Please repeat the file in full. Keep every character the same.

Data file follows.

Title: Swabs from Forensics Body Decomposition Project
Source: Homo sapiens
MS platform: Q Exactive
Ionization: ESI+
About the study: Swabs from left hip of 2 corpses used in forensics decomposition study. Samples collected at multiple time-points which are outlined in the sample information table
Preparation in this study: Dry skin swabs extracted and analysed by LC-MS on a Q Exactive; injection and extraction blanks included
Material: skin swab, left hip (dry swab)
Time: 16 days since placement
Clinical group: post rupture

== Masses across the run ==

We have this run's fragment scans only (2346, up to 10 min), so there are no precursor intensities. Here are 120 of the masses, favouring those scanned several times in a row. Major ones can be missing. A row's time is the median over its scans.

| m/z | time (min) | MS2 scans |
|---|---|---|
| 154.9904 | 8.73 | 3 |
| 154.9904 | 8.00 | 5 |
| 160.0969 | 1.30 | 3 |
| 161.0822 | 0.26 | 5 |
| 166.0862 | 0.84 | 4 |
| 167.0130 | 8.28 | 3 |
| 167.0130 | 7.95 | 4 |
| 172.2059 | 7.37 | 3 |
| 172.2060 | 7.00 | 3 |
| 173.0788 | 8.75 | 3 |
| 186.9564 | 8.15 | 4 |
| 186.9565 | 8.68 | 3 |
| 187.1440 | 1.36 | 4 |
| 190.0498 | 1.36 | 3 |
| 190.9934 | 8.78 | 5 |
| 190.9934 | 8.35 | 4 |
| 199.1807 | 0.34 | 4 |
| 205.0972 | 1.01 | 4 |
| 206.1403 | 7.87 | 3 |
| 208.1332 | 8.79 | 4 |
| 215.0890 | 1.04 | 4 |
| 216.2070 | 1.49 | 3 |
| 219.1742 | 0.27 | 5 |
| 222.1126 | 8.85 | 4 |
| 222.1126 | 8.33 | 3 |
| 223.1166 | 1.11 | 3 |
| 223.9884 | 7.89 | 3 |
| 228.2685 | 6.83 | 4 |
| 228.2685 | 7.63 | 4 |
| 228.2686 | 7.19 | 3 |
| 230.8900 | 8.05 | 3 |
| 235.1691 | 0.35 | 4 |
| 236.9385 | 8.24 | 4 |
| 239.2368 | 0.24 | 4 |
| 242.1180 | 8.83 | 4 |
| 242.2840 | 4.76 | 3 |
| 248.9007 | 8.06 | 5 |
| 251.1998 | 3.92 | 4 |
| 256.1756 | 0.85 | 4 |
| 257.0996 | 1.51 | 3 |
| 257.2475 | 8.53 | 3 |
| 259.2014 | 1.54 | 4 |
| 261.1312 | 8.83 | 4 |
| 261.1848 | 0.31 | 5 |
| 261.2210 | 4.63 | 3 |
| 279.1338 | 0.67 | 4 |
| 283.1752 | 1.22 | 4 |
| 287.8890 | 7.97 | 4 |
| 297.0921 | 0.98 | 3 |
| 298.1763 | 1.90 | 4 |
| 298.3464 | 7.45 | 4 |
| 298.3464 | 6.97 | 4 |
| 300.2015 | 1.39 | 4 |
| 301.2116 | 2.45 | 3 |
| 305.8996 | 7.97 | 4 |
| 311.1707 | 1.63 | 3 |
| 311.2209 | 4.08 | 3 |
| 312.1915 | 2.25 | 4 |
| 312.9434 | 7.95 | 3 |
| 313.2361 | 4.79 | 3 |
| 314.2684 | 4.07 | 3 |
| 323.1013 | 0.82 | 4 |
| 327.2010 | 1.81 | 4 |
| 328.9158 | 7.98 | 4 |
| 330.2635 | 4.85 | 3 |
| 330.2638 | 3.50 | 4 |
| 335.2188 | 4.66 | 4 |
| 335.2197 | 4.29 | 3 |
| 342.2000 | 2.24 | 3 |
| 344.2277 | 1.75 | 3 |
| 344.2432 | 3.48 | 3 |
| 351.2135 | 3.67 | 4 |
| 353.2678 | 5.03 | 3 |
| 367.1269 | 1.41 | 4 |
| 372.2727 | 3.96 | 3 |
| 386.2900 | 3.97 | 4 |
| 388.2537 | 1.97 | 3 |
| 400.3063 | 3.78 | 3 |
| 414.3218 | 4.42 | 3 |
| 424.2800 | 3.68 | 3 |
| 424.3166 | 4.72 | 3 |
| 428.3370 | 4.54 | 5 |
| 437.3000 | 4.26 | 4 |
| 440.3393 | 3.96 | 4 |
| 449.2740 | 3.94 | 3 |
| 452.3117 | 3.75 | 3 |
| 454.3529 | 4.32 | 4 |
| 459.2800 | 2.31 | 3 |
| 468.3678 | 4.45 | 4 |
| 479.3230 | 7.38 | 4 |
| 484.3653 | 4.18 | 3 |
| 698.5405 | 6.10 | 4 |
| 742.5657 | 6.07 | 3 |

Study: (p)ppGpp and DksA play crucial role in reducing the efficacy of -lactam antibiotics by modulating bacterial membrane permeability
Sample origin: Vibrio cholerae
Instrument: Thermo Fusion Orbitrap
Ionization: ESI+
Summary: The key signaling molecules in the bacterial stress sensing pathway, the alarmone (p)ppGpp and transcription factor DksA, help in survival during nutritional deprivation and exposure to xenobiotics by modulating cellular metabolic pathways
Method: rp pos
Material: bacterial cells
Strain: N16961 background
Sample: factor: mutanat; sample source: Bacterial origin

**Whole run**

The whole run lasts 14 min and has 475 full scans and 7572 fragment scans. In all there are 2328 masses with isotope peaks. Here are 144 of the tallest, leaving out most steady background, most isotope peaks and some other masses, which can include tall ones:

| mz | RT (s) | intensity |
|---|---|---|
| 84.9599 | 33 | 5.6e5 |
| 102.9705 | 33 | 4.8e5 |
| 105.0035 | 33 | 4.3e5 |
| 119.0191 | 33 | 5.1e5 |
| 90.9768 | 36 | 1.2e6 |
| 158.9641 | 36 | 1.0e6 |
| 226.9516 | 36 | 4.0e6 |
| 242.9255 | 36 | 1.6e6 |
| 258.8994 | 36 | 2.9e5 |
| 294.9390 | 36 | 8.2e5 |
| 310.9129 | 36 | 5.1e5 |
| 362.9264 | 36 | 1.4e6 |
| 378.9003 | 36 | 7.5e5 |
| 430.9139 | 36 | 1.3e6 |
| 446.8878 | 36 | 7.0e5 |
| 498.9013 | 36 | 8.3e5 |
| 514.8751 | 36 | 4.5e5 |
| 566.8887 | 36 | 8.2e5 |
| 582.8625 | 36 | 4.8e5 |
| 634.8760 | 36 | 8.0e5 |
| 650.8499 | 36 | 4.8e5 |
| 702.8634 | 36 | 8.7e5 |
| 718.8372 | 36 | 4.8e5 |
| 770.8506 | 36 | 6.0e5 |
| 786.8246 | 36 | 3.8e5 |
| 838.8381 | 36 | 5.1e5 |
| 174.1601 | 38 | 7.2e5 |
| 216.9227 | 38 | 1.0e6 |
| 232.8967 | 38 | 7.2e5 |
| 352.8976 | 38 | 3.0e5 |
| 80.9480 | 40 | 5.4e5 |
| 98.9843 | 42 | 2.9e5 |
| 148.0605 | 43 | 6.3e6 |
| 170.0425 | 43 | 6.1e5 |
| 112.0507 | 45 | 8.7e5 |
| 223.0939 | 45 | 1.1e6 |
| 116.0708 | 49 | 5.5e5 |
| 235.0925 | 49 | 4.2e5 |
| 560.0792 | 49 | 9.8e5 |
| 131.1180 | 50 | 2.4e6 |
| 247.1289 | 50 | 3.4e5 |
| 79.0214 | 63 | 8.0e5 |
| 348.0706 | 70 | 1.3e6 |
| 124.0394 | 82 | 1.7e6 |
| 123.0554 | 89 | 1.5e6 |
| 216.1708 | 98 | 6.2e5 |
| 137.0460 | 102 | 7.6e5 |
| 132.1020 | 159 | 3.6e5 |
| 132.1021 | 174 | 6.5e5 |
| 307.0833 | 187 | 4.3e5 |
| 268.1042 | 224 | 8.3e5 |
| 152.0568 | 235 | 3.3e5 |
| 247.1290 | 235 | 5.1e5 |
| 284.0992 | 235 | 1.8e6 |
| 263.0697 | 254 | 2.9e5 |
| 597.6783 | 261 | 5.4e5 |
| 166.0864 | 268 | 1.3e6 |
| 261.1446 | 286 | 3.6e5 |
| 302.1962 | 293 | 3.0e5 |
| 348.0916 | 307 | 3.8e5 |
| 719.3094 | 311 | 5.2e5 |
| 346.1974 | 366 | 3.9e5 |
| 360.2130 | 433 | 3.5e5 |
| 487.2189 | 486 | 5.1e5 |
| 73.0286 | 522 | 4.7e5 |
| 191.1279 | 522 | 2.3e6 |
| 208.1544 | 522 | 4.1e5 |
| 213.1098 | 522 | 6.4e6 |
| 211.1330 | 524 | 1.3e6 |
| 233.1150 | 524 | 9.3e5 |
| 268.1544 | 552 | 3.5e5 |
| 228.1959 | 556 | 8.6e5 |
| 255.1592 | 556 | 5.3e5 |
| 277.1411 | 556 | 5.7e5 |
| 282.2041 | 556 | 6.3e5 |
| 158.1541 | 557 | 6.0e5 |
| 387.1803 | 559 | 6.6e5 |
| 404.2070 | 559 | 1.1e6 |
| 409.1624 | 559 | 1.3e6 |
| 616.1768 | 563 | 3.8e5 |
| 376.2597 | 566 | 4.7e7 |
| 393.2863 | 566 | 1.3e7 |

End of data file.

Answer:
Title: Swabs from Forensics Body Decomposition Project
Source: Homo sapiens
MS platform: Q Exactive
Ionization: ESI+
About the study: Swabs from left hip of 2 corpses used in forensics decomposition study. Samples collected at multiple time-points which are outlined in the sample information table
Preparation in this study: Dry skin swabs extracted and analysed by LC-MS on a Q Exactive; injection and extraction blanks included
Material: skin swab, left hip (dry swab)
Time: 16 days since placement
Clinical group: post rupture

== Masses across the run ==

We have this run's fragment scans only (2346, up to 10 min), so there are no precursor intensities. Here are 120 of the masses, favouring those scanned several times in a row. Major ones can be missing. A row's time is the median over its scans.

| m/z | time (min) | MS2 scans |
|---|---|---|
| 154.9904 | 8.73 | 3 |
| 154.9904 | 8.00 | 5 |
| 160.0969 | 1.30 | 3 |
| 161.0822 | 0.26 | 5 |
| 166.0862 | 0.84 | 4 |
| 167.0130 | 8.28 | 3 |
| 167.0130 | 7.95 | 4 |
| 172.2059 | 7.37 | 3 |
| 172.2060 | 7.00 | 3 |
| 173.0788 | 8.75 | 3 |
| 186.9564 | 8.15 | 4 |
| 186.9565 | 8.68 | 3 |
| 187.1440 | 1.36 | 4 |
| 190.0498 | 1.36 | 3 |
| 190.9934 | 8.78 | 5 |
| 190.9934 | 8.35 | 4 |
| 199.1807 | 0.34 | 4 |
| 205.0972 | 1.01 | 4 |
| 206.1403 | 7.87 | 3 |
| 208.1332 | 8.79 | 4 |
| 215.0890 | 1.04 | 4 |
| 216.2070 | 1.49 | 3 |
| 219.1742 | 0.27 | 5 |
| 222.1126 | 8.85 | 4 |
| 222.1126 | 8.33 | 3 |
| 223.1166 | 1.11 | 3 |
| 223.9884 | 7.89 | 3 |
| 228.2685 | 6.83 | 4 |
| 228.2685 | 7.63 | 4 |
| 228.2686 | 7.19 | 3 |
| 230.8900 | 8.05 | 3 |
| 235.1691 | 0.35 | 4 |
| 236.9385 | 8.24 | 4 |
| 239.2368 | 0.24 | 4 |
| 242.1180 | 8.83 | 4 |
| 242.2840 | 4.76 | 3 |
| 248.9007 | 8.06 | 5 |
| 251.1998 | 3.92 | 4 |
| 256.1756 | 0.85 | 4 |
| 257.0996 | 1.51 | 3 |
| 257.2475 | 8.53 | 3 |
| 259.2014 | 1.54 | 4 |
| 261.1312 | 8.83 | 4 |
| 261.1848 | 0.31 | 5 |
| 261.2210 | 4.63 | 3 |
| 279.1338 | 0.67 | 4 |
| 283.1752 | 1.22 | 4 |
| 287.8890 | 7.97 | 4 |
| 297.0921 | 0.98 | 3 |
| 298.1763 | 1.90 | 4 |
| 298.3464 | 7.45 | 4 |
| 298.3464 | 6.97 | 4 |
| 300.2015 | 1.39 | 4 |
| 301.2116 | 2.45 | 3 |
| 305.8996 | 7.97 | 4 |
| 311.1707 | 1.63 | 3 |
| 311.2209 | 4.08 | 3 |
| 312.1915 | 2.25 | 4 |
| 312.9434 | 7.95 | 3 |
| 313.2361 | 4.79 | 3 |
| 314.2684 | 4.07 | 3 |
| 323.1013 | 0.82 | 4 |
| 327.2010 | 1.81 | 4 |
| 328.9158 | 7.98 | 4 |
| 330.2635 | 4.85 | 3 |
| 330.2638 | 3.50 | 4 |
| 335.2188 | 4.66 | 4 |
| 335.2197 | 4.29 | 3 |
| 342.2000 | 2.24 | 3 |
| 344.2277 | 1.75 | 3 |
| 344.2432 | 3.48 | 3 |
| 351.2135 | 3.67 | 4 |
| 353.2678 | 5.03 | 3 |
| 367.1269 | 1.41 | 4 |
| 372.2727 | 3.96 | 3 |
| 386.2900 | 3.97 | 4 |
| 388.2537 | 1.97 | 3 |
| 400.3063 | 3.78 | 3 |
| 414.3218 | 4.42 | 3 |
| 424.2800 | 3.68 | 3 |
| 424.3166 | 4.72 | 3 |
| 428.3370 | 4.54 | 5 |
| 437.3000 | 4.26 | 4 |
| 440.3393 | 3.96 | 4 |
| 449.2740 | 3.94 | 3 |
| 452.3117 | 3.75 | 3 |
| 454.3529 | 4.32 | 4 |
| 459.2800 | 2.31 | 3 |
| 468.3678 | 4.45 | 4 |
| 479.3230 | 7.38 | 4 |
| 484.3653 | 4.18 | 3 |
| 698.5405 | 6.10 | 4 |
| 742.5657 | 6.07 | 3 |

Study: (p)ppGpp and DksA play crucial role in reducing the efficacy of -lactam antibiotics by modulating bacterial membrane permeability
Sample origin: Vibrio cholerae
Instrument: Thermo Fusion Orbitrap
Ionization: ESI+
Summary: The key signaling molecules in the bacterial stress sensing pathway, the alarmone (p)ppGpp and transcription factor DksA, help in survival during nutritional deprivation and exposure to xenobiotics by modulating cellular metabolic pathways
Method: rp pos
Material: bacterial cells
Strain: N16961 background
Sample: factor: mutanat; sample source: Bacterial origin

**Whole run**

The whole run lasts 14 min and has 475 full scans and 7572 fragment scans. In all there are 2328 masses with isotope peaks. Here are 144 of the tallest, leaving out most steady background, most isotope peaks and some other masses, which can include tall ones:

| mz | RT (s) | intensity |
|---|---|---|
| 84.9599 | 33 | 5.6e5 |
| 102.9705 | 33 | 4.8e5 |
| 105.0035 | 33 | 4.3e5 |
| 119.0191 | 33 | 5.1e5 |
| 90.9768 | 36 | 1.2e6 |
| 158.9641 | 36 | 1.0e6 |
| 226.9516 | 36 | 4.0e6 |
| 242.9255 | 36 | 1.6e6 |
| 258.8994 | 36 | 2.9e5 |
| 294.9390 | 36 | 8.2e5 |
| 310.9129 | 36 | 5.1e5 |
| 362.9264 | 36 | 1.4e6 |
| 378.9003 | 36 | 7.5e5 |
| 430.9139 | 36 | 1.3e6 |
| 446.8878 | 36 | 7.0e5 |
| 498.9013 | 36 | 8.3e5 |
| 514.8751 | 36 | 4.5e5 |
| 566.8887 | 36 | 8.2e5 |
| 582.8625 | 36 | 4.8e5 |
| 634.8760 | 36 | 8.0e5 |
| 650.8499 | 36 | 4.8e5 |
| 702.8634 | 36 | 8.7e5 |
| 718.8372 | 36 | 4.8e5 |
| 770.8506 | 36 | 6.0e5 |
| 786.8246 | 36 | 3.8e5 |
| 838.8381 | 36 | 5.1e5 |
| 174.1601 | 38 | 7.2e5 |
| 216.9227 | 38 | 1.0e6 |
| 232.8967 | 38 | 7.2e5 |
| 352.8976 | 38 | 3.0e5 |
| 80.9480 | 40 | 5.4e5 |
| 98.9843 | 42 | 2.9e5 |
| 148.0605 | 43 | 6.3e6 |
| 170.0425 | 43 | 6.1e5 |
| 112.0507 | 45 | 8.7e5 |
| 223.0939 | 45 | 1.1e6 |
| 116.0708 | 49 | 5.5e5 |
| 235.0925 | 49 | 4.2e5 |
| 560.0792 | 49 | 9.8e5 |
| 131.1180 | 50 | 2.4e6 |
| 247.1289 | 50 | 3.4e5 |
| 79.0214 | 63 | 8.0e5 |
| 348.0706 | 70 | 1.3e6 |
| 124.0394 | 82 | 1.7e6 |
| 123.0554 | 89 | 1.5e6 |
| 216.1708 | 98 | 6.2e5 |
| 137.0460 | 102 | 7.6e5 |
| 132.1020 | 159 | 3.6e5 |
| 132.1021 | 174 | 6.5e5 |
| 307.0833 | 187 | 4.3e5 |
| 268.1042 | 224 | 8.3e5 |
| 152.0568 | 235 | 3.3e5 |
| 247.1290 | 235 | 5.1e5 |
| 284.0992 | 235 | 1.8e6 |
| 263.0697 | 254 | 2.9e5 |
| 597.6783 | 261 | 5.4e5 |
| 166.0864 | 268 | 1.3e6 |
| 261.1446 | 286 | 3.6e5 |
| 302.1962 | 293 | 3.0e5 |
| 348.0916 | 307 | 3.8e5 |
| 719.3094 | 311 | 5.2e5 |
| 346.1974 | 366 | 3.9e5 |
| 360.2130 | 433 | 3.5e5 |
| 487.2189 | 486 | 5.1e5 |
| 73.0286 | 522 | 4.7e5 |
| 191.1279 | 522 | 2.3e6 |
| 208.1544 | 522 | 4.1e5 |
| 213.1098 | 522 | 6.4e6 |
| 211.1330 | 524 | 1.3e6 |
| 233.1150 | 524 | 9.3e5 |
| 268.1544 | 552 | 3.5e5 |
| 228.1959 | 556 | 8.6e5 |
| 255.1592 | 556 | 5.3e5 |
| 277.1411 | 556 | 5.7e5 |
| 282.2041 | 556 | 6.3e5 |
| 158.1541 | 557 | 6.0e5 |
| 387.1803 | 559 | 6.6e5 |
| 404.2070 | 559 | 1.1e6 |
| 409.1624 | 559 | 1.3e6 |
| 616.1768 | 563 | 3.8e5 |
| 376.2597 | 566 | 4.7e7 |
| 393.2863 | 566 | 1.3e7 |